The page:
WTO Ruling on Antigua-Based Web Gambling Sites A recent World Trade Organization ruling could affect the U.S. government's ability to regulate Internet gambling. The WTO decision may allow law enforcement officials to apply U.S. law on online gambling companies headquartered on the tiny island nation of Antigua. Adam Davidson's reports.

WTO Ruling on Antigua-Based Web Gambling Sites

WTO Ruling on Antigua-Based Web Gambling Sites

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A recent World Trade Organization ruling could affect the U.S. government's ability to regulate Internet gambling. The WTO decision may allow law enforcement officials to apply U.S. law on online gambling companies headquartered on the tiny island nation of Antigua. Adam Davidson's reports.


This is DAY TO DAY from NPR News. I'm Madeleine Brand.

In the 1959 movie "The Mouse That Roared," the tiny country of Grand Fenwick goes to war with the United States and, to everyone's shock, wins. Well, in real life, something similar actually happened. The Caribbean country Antigua and Barbuda is one of the smallest in the world. Fewer than 70,000 people live there. And this tiny nation took on the United States not in war but in a major trade dispute. Antigua sued the US and won at least a partial victory, and as NPR's Adam Davidson discovered, it all began with a bookie from Long Island.

ADAM DAVIDSON reporting:

Eventually Jay Cohen went to federal prison, but his story starts 10 years ago at the Pacific Stock Exchange in San Francisco, where Cohen was a trader who had never considered opening a gambling business. His friend Steve Schillinger had fun setting up a sports betting scheme for other traders. He'd sell futures on teams so you could buy, say, a New York Yankees contract for a hundred dollars at the beginning of the season. The value of that contract could go up or down depending on how the Yankees were doing, and you could sell the contract at any time or buy more.

Mr. JAY COHEN: I wasn't doing this. I was just watching Steve and it was getting bigger and bigger. I said, `You know, this is getting really interesting. There seems to be a lot of demand for this. We should put this on the Internet.'

DAVIDSON: Soon Cohen and Schillinger were in business together. They talked to some lawyers who said there would be no risk if they set up a gambling company in some other country.

Mr. COHEN: Antigua came across as the place to be. I mean, they had offshore and online gambling regulations set by parliament. It wasn't just some shady backroom deal.

DAVIDSON: They moved to Antigua, set up the World Sports Exchange and started taking bets at the end of 1996. Things went great for a while. They made good money, got a lot of great press. One day, Cohen was talking to a New York Times reporter.

Mr. COHEN: And he called me back about five minutes later to tell me I had been criminally charged in a complaint in the southern district of New York.

DAVIDSON: Cohen decided to fight the case. He moved back to the US and expected quick victory. Two years later, he was convicted of violating the Wire Act for operating an offshore sports book and he was sentenced to 17 months in a federal prison in, of all places, Las Vegas, Nevada.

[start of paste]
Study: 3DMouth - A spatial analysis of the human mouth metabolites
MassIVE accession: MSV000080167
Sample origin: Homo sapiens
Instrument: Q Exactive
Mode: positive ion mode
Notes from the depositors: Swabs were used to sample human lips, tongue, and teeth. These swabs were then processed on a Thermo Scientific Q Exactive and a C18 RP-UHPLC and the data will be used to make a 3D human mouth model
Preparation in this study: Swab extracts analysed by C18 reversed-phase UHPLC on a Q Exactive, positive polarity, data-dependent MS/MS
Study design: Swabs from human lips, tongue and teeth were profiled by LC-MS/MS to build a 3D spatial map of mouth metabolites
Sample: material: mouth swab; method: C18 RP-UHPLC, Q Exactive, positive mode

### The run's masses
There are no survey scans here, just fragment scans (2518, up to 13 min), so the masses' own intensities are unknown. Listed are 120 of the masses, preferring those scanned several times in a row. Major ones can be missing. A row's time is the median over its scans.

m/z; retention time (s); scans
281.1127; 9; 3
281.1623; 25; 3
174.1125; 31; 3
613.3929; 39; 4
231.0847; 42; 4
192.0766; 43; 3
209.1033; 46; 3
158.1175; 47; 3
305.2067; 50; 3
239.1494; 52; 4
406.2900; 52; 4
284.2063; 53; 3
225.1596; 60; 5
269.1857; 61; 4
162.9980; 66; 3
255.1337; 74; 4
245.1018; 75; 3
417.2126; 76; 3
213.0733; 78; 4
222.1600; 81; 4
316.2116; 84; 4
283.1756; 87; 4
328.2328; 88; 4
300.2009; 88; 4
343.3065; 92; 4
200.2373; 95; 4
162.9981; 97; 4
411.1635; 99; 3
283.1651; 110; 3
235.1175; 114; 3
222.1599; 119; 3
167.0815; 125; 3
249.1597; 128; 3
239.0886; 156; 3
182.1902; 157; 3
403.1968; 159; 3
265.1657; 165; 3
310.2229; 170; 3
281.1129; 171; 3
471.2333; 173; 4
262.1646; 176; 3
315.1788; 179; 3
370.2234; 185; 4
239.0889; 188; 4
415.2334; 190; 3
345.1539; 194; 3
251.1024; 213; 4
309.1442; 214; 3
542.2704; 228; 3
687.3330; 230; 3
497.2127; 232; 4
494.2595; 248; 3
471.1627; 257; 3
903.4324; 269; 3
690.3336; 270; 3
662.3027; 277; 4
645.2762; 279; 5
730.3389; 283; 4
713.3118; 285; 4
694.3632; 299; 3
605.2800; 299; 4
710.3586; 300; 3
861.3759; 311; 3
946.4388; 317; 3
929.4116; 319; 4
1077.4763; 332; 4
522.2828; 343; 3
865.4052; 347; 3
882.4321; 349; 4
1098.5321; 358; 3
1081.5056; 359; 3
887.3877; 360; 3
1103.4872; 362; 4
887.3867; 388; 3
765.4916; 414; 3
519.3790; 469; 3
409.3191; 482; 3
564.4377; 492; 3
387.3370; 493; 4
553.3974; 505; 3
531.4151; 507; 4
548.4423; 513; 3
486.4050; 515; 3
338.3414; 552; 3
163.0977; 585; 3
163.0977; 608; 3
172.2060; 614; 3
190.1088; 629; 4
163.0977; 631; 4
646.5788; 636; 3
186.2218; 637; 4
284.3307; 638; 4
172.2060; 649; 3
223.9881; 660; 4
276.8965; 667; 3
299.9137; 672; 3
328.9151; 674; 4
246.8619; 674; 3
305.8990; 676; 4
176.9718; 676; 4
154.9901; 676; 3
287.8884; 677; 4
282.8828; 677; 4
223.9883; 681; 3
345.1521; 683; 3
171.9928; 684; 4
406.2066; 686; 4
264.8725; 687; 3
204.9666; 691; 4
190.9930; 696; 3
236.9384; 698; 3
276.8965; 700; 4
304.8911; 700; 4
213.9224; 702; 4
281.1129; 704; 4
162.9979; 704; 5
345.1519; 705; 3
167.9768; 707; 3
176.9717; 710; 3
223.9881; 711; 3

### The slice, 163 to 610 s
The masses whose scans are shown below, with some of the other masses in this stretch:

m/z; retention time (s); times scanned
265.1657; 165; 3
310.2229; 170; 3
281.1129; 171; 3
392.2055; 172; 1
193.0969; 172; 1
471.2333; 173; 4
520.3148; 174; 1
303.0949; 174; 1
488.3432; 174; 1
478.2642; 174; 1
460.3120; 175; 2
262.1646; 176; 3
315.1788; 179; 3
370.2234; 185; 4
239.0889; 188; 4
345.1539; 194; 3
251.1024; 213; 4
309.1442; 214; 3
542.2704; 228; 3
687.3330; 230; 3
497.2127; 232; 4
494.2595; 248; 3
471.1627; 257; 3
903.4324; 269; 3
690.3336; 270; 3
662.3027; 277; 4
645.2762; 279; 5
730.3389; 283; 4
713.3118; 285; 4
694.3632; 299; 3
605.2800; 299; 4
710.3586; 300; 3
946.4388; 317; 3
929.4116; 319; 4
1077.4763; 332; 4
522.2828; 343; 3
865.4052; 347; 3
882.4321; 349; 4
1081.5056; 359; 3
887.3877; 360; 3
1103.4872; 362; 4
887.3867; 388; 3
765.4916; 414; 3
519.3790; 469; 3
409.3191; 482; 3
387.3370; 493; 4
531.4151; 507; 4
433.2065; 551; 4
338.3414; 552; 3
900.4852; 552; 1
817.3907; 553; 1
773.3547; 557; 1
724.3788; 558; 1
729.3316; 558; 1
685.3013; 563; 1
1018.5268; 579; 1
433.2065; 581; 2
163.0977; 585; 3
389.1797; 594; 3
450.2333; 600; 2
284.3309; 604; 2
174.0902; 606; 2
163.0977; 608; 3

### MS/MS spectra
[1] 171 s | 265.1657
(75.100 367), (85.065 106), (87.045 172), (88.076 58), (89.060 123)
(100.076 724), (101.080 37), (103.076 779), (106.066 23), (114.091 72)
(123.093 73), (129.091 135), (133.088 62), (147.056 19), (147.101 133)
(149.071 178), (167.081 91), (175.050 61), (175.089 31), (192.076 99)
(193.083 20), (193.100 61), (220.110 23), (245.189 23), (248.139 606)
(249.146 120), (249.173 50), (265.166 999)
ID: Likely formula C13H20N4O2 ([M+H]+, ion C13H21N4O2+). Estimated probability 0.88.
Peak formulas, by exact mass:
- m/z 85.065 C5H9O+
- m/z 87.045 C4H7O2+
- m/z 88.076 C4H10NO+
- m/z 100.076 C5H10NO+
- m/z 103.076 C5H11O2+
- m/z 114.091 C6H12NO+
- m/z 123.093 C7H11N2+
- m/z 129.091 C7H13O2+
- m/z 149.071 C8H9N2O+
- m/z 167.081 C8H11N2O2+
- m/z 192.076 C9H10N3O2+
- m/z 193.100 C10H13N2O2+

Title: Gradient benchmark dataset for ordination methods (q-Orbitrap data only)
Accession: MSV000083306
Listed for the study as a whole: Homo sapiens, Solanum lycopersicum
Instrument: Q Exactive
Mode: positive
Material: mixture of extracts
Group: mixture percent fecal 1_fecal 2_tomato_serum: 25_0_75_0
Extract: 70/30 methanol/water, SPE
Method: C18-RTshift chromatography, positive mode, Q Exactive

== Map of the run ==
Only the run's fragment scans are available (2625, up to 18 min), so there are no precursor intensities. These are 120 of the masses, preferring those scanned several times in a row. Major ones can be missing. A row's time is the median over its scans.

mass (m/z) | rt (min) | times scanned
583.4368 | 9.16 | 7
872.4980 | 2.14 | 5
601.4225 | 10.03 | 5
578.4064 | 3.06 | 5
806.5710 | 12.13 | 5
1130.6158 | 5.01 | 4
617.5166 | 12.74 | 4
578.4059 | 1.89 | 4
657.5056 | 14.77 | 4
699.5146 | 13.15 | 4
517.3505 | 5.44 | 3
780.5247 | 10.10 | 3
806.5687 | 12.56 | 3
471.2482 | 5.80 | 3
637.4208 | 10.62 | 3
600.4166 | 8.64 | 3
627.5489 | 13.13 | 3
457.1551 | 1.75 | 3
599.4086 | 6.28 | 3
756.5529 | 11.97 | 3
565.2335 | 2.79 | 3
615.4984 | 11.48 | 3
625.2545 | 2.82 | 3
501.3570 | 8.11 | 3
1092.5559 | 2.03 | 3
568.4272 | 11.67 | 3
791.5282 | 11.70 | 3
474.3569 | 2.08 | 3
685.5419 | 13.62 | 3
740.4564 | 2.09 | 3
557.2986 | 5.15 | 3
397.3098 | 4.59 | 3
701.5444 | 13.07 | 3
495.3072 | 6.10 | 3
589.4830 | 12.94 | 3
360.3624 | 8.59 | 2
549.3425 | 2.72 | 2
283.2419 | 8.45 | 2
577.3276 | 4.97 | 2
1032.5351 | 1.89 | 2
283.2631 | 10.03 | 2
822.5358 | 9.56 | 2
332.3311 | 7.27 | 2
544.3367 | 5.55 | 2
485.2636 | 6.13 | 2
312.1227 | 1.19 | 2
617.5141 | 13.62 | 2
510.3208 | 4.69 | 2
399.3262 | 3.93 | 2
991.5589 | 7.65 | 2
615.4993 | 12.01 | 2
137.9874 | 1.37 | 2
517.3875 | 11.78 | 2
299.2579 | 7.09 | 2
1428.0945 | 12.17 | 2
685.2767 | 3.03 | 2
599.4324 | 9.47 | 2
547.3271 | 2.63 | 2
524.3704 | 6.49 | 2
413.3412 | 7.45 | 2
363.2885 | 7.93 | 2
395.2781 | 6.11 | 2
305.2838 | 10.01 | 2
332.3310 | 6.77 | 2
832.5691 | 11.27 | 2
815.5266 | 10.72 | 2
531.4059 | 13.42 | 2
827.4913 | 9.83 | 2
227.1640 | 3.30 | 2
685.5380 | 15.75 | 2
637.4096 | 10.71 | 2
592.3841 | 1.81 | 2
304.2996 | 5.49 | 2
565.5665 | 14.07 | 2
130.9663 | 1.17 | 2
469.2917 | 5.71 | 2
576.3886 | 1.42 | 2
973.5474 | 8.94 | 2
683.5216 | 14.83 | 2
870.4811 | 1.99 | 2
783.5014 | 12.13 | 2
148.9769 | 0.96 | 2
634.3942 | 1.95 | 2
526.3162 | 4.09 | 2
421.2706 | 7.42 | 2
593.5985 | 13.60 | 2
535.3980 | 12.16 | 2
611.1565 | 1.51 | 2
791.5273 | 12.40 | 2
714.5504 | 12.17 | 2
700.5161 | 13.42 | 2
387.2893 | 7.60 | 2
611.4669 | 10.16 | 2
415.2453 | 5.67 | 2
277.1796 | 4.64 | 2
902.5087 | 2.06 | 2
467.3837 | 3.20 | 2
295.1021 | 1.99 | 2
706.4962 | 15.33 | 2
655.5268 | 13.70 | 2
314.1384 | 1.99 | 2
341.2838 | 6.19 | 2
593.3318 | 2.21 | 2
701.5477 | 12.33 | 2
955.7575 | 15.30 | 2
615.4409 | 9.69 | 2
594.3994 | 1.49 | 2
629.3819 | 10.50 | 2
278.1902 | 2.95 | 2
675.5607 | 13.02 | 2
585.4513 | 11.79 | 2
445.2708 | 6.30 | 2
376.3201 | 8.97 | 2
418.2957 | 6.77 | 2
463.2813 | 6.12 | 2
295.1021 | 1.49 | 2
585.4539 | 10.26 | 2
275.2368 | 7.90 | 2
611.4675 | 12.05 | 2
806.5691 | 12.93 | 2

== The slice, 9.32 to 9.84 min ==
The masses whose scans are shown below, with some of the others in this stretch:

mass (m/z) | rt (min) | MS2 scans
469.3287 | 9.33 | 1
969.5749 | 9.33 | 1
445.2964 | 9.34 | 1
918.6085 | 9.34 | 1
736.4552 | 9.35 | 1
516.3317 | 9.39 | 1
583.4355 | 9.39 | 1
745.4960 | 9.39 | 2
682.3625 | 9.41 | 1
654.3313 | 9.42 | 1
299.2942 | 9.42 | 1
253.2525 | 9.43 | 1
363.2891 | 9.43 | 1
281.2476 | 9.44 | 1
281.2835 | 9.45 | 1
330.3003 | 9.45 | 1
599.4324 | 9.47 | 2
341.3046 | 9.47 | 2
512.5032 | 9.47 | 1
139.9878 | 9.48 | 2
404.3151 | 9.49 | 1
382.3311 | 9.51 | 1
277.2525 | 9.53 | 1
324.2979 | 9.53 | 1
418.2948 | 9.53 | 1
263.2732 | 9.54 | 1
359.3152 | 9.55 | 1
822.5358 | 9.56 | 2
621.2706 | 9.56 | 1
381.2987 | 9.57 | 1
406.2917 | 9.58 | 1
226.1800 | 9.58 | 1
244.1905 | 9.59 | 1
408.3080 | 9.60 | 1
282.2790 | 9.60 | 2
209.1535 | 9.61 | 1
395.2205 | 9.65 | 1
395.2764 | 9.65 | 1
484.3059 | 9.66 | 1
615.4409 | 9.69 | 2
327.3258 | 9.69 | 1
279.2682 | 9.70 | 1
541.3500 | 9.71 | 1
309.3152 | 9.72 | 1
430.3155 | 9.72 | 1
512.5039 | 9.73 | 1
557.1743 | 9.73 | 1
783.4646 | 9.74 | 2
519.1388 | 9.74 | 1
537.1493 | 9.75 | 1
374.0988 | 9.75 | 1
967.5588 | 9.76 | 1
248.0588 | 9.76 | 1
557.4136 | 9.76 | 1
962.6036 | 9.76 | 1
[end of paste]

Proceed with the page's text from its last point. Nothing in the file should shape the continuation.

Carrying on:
While he was in prison, "60 Minutes" aired a favorable story about Cohen's case. Cohen got some fan mail, including one letter from a man who made two points. The first was absurd. He wanted to set up a pregnancy due date betting service. The second point he made was that Cohen should get Antigua to sue the US government for violating world trade rules. His argument was this. US law requires all betting to be done in person like at a casino, but there's an exception: horse racing. If the US had outlawed all long-distance gambling, that would be fine according to WTO law, but by allowing some--horse racing--and forbidding others, they are discriminating against foreign casinos which by definition cannot engage in in-person gambling in the US. That means the US is giving preferential treatment to US businesses over foreign ones, and that violates WTO rules. Mark Mendel was Cohen's lawyer.

Mr. MARK MENDEL (Attorney): I don't think anybody other than whoever it was who sent that letter had even--this had even crossed anybody's mind. I mean, there was nothing in the press--you know, there was--we researched it heavily to see if somebody else had--you know, if this idea had even surfaced anywhere. And, you know, it hadn't.

DAVIDSON: Mark Mendel had never practiced trade law. He only had a vague idea of what the World Trade Organization did. He had this strange letter. So what did he do? He decided to convince the Antiguan government to let him take the case. Somehow, Mendel did it, and in 2003, he filed the case at WTO headquarters in Geneva. After the long WTO procedure, Mendel won the case and immediately called Cohen.

Mr. COHEN: I was elated. I mean, I can't tell you. I mean, it was like, you know, finally some vindication. I know history will vindicate me. I know, you know, in 50 or maybe even 10 years they're going to look back at my case and say, `We sent a man for prison for that? What? Are we nuts?'

DAVIDSON: This year, a WTO appellate body altered the ruling. Mendel and Antigua still declare victory, but the spokesman for the US trade representative told NPR that the new ruling has moved things in their favor. Since the WTO ruling is a bit unclear, the US and Antigua are now in negotiations. Jay Cohen is on probation in San Francisco. World Sports Exchange is still thriving in Antigua and on the Internet. Adam Davidson, NPR News.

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